2021-02-25

Did dogs follow the first immigration to North America? Revealing the bones of the oldest domestic dog in America

By yqqlm yqqlm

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Did dogs follow the first immigration to North America? Revealing the bones of the oldest domestic dog in America

According to reports, it is generally believed that at the end of the Ice Age, about 30,000 to 11,000 years ago, humans arrived in North America through the Bering Strait from Siberia. area. Since ancient times, dogs have been closely related to human activities, and studying the genes of dogs can provide the best time for human settlement history.

A new study conducted by Buffalo University in New York, USA, analyzed the mitochondrial DNA of bones found in southeastern Alaska. The research team originally thought it was a bear bone, but after further inspection, it was discovered that the bone was part of a dog’s femur. The dog lived in this area about 10,150 years ago and lived there before European dogs arrived in the Americas. Of dogs have only a common genetic pedigree.

Did dogs follow the first immigration to North America? Revealing the bones of the oldest domestic dog in America(1)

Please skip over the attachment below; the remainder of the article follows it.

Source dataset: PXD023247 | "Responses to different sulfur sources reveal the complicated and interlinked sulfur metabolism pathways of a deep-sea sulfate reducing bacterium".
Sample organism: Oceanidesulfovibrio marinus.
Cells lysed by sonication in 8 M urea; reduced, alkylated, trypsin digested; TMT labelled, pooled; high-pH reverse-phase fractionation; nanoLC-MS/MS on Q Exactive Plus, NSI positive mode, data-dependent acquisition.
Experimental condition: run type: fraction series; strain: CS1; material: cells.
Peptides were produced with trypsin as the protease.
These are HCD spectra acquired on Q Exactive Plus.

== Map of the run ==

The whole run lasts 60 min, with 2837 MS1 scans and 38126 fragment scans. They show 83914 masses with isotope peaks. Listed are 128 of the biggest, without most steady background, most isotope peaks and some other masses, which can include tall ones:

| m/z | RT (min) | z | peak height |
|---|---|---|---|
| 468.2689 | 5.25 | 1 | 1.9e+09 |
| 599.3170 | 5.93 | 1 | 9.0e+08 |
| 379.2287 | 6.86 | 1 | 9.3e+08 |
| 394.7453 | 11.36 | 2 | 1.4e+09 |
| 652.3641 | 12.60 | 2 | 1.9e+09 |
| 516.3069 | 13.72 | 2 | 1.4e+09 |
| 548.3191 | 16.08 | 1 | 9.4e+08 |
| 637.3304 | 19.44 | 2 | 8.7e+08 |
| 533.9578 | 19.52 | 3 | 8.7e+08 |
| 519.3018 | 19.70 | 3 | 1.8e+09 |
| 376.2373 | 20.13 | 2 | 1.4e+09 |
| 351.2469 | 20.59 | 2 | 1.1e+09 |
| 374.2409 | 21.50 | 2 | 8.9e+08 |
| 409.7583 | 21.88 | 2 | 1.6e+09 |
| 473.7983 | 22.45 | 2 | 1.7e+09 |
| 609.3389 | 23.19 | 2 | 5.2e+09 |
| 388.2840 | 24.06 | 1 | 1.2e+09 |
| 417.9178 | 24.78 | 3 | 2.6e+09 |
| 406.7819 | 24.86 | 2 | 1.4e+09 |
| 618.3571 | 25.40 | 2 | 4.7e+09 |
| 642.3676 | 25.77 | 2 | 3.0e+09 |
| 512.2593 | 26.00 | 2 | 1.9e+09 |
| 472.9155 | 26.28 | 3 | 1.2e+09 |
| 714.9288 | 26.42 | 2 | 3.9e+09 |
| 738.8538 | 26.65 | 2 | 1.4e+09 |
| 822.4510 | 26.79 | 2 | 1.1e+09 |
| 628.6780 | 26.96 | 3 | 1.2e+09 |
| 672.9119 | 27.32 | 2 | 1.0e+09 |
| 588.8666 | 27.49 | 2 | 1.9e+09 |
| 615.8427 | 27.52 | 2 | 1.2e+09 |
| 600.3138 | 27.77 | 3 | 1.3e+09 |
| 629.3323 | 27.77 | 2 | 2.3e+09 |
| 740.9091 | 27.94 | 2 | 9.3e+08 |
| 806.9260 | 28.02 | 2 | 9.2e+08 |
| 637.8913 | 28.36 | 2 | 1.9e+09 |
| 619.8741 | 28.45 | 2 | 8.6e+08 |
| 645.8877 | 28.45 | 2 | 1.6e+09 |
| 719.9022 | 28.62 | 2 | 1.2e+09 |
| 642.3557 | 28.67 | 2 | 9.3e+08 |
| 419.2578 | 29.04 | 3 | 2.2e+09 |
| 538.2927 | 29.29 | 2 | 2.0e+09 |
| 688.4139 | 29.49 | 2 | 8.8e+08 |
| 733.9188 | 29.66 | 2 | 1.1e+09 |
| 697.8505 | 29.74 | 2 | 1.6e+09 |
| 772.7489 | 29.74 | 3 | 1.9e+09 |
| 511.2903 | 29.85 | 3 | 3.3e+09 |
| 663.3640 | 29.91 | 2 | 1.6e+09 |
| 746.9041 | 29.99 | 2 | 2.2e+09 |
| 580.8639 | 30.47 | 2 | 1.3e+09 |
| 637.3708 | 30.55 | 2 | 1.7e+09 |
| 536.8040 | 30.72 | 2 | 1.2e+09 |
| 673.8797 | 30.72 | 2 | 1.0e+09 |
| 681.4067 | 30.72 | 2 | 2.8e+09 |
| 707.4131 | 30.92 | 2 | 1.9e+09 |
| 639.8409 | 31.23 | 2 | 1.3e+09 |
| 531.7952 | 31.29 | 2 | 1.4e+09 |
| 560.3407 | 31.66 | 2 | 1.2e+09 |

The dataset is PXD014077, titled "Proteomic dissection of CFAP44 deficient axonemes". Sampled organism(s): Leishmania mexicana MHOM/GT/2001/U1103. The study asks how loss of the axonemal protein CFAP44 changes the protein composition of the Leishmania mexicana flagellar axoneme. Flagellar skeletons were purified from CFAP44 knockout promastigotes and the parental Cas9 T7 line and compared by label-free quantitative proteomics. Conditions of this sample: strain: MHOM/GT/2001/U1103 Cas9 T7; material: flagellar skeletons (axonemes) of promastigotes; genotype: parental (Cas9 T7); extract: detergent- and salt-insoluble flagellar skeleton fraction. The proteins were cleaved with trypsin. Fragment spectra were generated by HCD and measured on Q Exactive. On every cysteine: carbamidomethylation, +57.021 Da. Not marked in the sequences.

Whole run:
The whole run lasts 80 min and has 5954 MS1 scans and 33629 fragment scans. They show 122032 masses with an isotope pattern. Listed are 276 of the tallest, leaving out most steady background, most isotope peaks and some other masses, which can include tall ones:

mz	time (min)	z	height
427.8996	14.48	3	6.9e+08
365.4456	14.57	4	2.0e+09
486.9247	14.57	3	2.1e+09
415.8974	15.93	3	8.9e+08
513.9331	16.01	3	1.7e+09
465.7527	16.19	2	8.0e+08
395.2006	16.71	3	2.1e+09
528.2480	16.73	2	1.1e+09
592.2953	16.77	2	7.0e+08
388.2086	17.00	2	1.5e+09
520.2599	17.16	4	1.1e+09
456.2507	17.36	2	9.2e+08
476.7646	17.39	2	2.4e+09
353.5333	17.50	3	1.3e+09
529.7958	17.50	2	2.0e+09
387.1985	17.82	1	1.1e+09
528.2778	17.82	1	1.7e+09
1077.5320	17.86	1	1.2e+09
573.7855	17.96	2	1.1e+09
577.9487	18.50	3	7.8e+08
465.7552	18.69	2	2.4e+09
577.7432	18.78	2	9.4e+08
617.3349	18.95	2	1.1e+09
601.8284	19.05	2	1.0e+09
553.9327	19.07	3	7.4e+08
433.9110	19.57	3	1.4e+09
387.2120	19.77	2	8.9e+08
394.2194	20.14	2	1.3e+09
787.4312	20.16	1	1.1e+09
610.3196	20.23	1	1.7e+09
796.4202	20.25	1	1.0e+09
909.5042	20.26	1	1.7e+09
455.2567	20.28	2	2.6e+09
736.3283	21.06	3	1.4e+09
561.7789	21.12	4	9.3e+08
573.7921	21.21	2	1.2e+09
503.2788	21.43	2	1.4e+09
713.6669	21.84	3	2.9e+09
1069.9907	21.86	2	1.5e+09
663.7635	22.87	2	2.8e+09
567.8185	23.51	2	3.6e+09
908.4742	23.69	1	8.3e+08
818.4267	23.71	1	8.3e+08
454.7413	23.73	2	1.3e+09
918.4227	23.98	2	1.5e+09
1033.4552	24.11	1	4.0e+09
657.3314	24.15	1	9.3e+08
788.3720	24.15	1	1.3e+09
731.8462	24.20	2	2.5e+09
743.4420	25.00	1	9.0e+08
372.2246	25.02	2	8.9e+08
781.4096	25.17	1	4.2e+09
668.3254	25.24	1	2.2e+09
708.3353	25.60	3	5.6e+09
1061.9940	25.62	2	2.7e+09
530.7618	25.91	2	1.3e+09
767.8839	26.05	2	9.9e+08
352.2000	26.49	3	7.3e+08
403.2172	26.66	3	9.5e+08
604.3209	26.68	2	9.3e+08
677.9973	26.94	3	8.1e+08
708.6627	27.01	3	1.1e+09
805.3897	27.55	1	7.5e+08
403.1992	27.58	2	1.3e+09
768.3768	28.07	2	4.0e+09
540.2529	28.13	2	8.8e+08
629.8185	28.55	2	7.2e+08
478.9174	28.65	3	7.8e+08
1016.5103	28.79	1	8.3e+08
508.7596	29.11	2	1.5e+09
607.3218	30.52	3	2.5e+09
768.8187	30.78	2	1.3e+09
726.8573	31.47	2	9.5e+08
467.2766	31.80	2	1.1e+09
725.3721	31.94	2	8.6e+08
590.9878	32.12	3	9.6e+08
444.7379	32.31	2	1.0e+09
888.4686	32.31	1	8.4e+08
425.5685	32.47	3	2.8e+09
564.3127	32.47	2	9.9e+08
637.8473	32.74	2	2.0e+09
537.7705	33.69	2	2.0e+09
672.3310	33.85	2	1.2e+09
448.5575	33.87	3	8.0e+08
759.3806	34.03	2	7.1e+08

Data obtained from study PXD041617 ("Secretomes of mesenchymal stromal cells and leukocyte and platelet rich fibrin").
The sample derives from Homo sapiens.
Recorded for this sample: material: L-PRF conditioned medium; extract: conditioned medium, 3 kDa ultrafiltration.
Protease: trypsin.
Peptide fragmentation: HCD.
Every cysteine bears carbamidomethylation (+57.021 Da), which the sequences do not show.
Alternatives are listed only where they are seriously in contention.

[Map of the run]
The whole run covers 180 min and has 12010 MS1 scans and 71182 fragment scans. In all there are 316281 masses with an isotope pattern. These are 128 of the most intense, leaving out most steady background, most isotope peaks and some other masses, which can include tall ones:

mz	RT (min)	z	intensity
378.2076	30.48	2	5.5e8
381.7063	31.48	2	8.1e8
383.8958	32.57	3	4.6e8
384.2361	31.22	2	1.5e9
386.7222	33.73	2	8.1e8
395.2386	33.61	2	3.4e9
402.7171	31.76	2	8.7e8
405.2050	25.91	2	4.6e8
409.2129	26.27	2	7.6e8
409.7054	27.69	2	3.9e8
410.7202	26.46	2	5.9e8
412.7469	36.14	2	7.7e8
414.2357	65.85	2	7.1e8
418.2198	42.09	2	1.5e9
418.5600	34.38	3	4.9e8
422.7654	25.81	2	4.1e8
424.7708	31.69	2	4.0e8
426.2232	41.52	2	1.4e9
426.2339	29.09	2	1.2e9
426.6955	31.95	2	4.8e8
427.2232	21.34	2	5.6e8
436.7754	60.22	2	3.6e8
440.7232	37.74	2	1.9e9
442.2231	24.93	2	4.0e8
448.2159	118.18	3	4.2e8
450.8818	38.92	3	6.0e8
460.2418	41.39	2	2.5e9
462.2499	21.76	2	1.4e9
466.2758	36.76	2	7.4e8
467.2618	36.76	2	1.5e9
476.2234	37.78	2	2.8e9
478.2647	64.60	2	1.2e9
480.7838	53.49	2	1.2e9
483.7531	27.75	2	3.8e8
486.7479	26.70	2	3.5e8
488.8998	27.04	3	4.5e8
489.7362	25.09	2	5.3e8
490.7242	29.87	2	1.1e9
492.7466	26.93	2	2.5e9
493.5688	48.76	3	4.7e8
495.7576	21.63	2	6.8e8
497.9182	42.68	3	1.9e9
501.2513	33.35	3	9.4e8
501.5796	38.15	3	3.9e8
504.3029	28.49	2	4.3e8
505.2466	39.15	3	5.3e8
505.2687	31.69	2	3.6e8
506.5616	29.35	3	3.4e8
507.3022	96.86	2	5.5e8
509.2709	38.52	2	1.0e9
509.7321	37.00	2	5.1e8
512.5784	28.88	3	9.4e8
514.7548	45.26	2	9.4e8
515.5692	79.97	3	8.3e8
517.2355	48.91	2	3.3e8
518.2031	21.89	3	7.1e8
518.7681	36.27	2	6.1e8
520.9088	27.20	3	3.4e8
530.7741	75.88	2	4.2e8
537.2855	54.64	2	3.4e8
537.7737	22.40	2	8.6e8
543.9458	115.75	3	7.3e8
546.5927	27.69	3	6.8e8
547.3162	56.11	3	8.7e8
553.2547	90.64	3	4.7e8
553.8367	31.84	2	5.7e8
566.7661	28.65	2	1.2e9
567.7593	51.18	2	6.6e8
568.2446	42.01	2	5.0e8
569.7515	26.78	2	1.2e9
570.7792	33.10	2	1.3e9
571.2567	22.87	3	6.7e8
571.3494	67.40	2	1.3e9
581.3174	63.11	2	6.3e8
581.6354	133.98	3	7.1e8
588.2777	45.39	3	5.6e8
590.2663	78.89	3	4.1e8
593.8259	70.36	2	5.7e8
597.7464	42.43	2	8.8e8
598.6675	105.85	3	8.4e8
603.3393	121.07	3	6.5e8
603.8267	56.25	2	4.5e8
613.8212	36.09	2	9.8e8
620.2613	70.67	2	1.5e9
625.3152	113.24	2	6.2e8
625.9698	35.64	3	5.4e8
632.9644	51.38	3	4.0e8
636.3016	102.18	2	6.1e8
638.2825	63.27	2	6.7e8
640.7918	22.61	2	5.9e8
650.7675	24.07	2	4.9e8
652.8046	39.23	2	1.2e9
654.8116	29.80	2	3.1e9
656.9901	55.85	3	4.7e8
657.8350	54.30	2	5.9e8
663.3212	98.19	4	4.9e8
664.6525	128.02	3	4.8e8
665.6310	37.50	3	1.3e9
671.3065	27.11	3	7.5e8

Buffalo University and South Dakota State University Evolutionary biologist Cecilia Lindqvist said: “Because dogs are helpers of human settlements, our data provides assistance not only in terms of time, but also in terms of early immigrants and the location of dogs’ entry into the American continent. ”

Linquist said that this study, published in the Biological Science Edition of the Royal Society Report, found that it supports the theory that humans arrived in North America from Siberia. Linquist said: “Southeast Alaska may have been an ice-free stop. Now according to the dog (skeleton), we believe that early human migration through this area may be more important than previously suspected.”

Reported that Linquist stated that her research found that supporting the theory that dogs actually migrated to North America with the first wave of immigrants. She also said: “We also have evidence that the ice sheets on the coast began to melt at least about 17,000 years ago, but the inland corridors will not pass until about 13,000 years.”

“And genetic evidence It shows that it seems more likely that the first wave of Americans took the coastal route more than 16,000 years ago. Our research also shows that the dog bones we found along the coast are the offspring of dogs raised by humans who participated in the first wave of migration.” Linques Specially pointed out.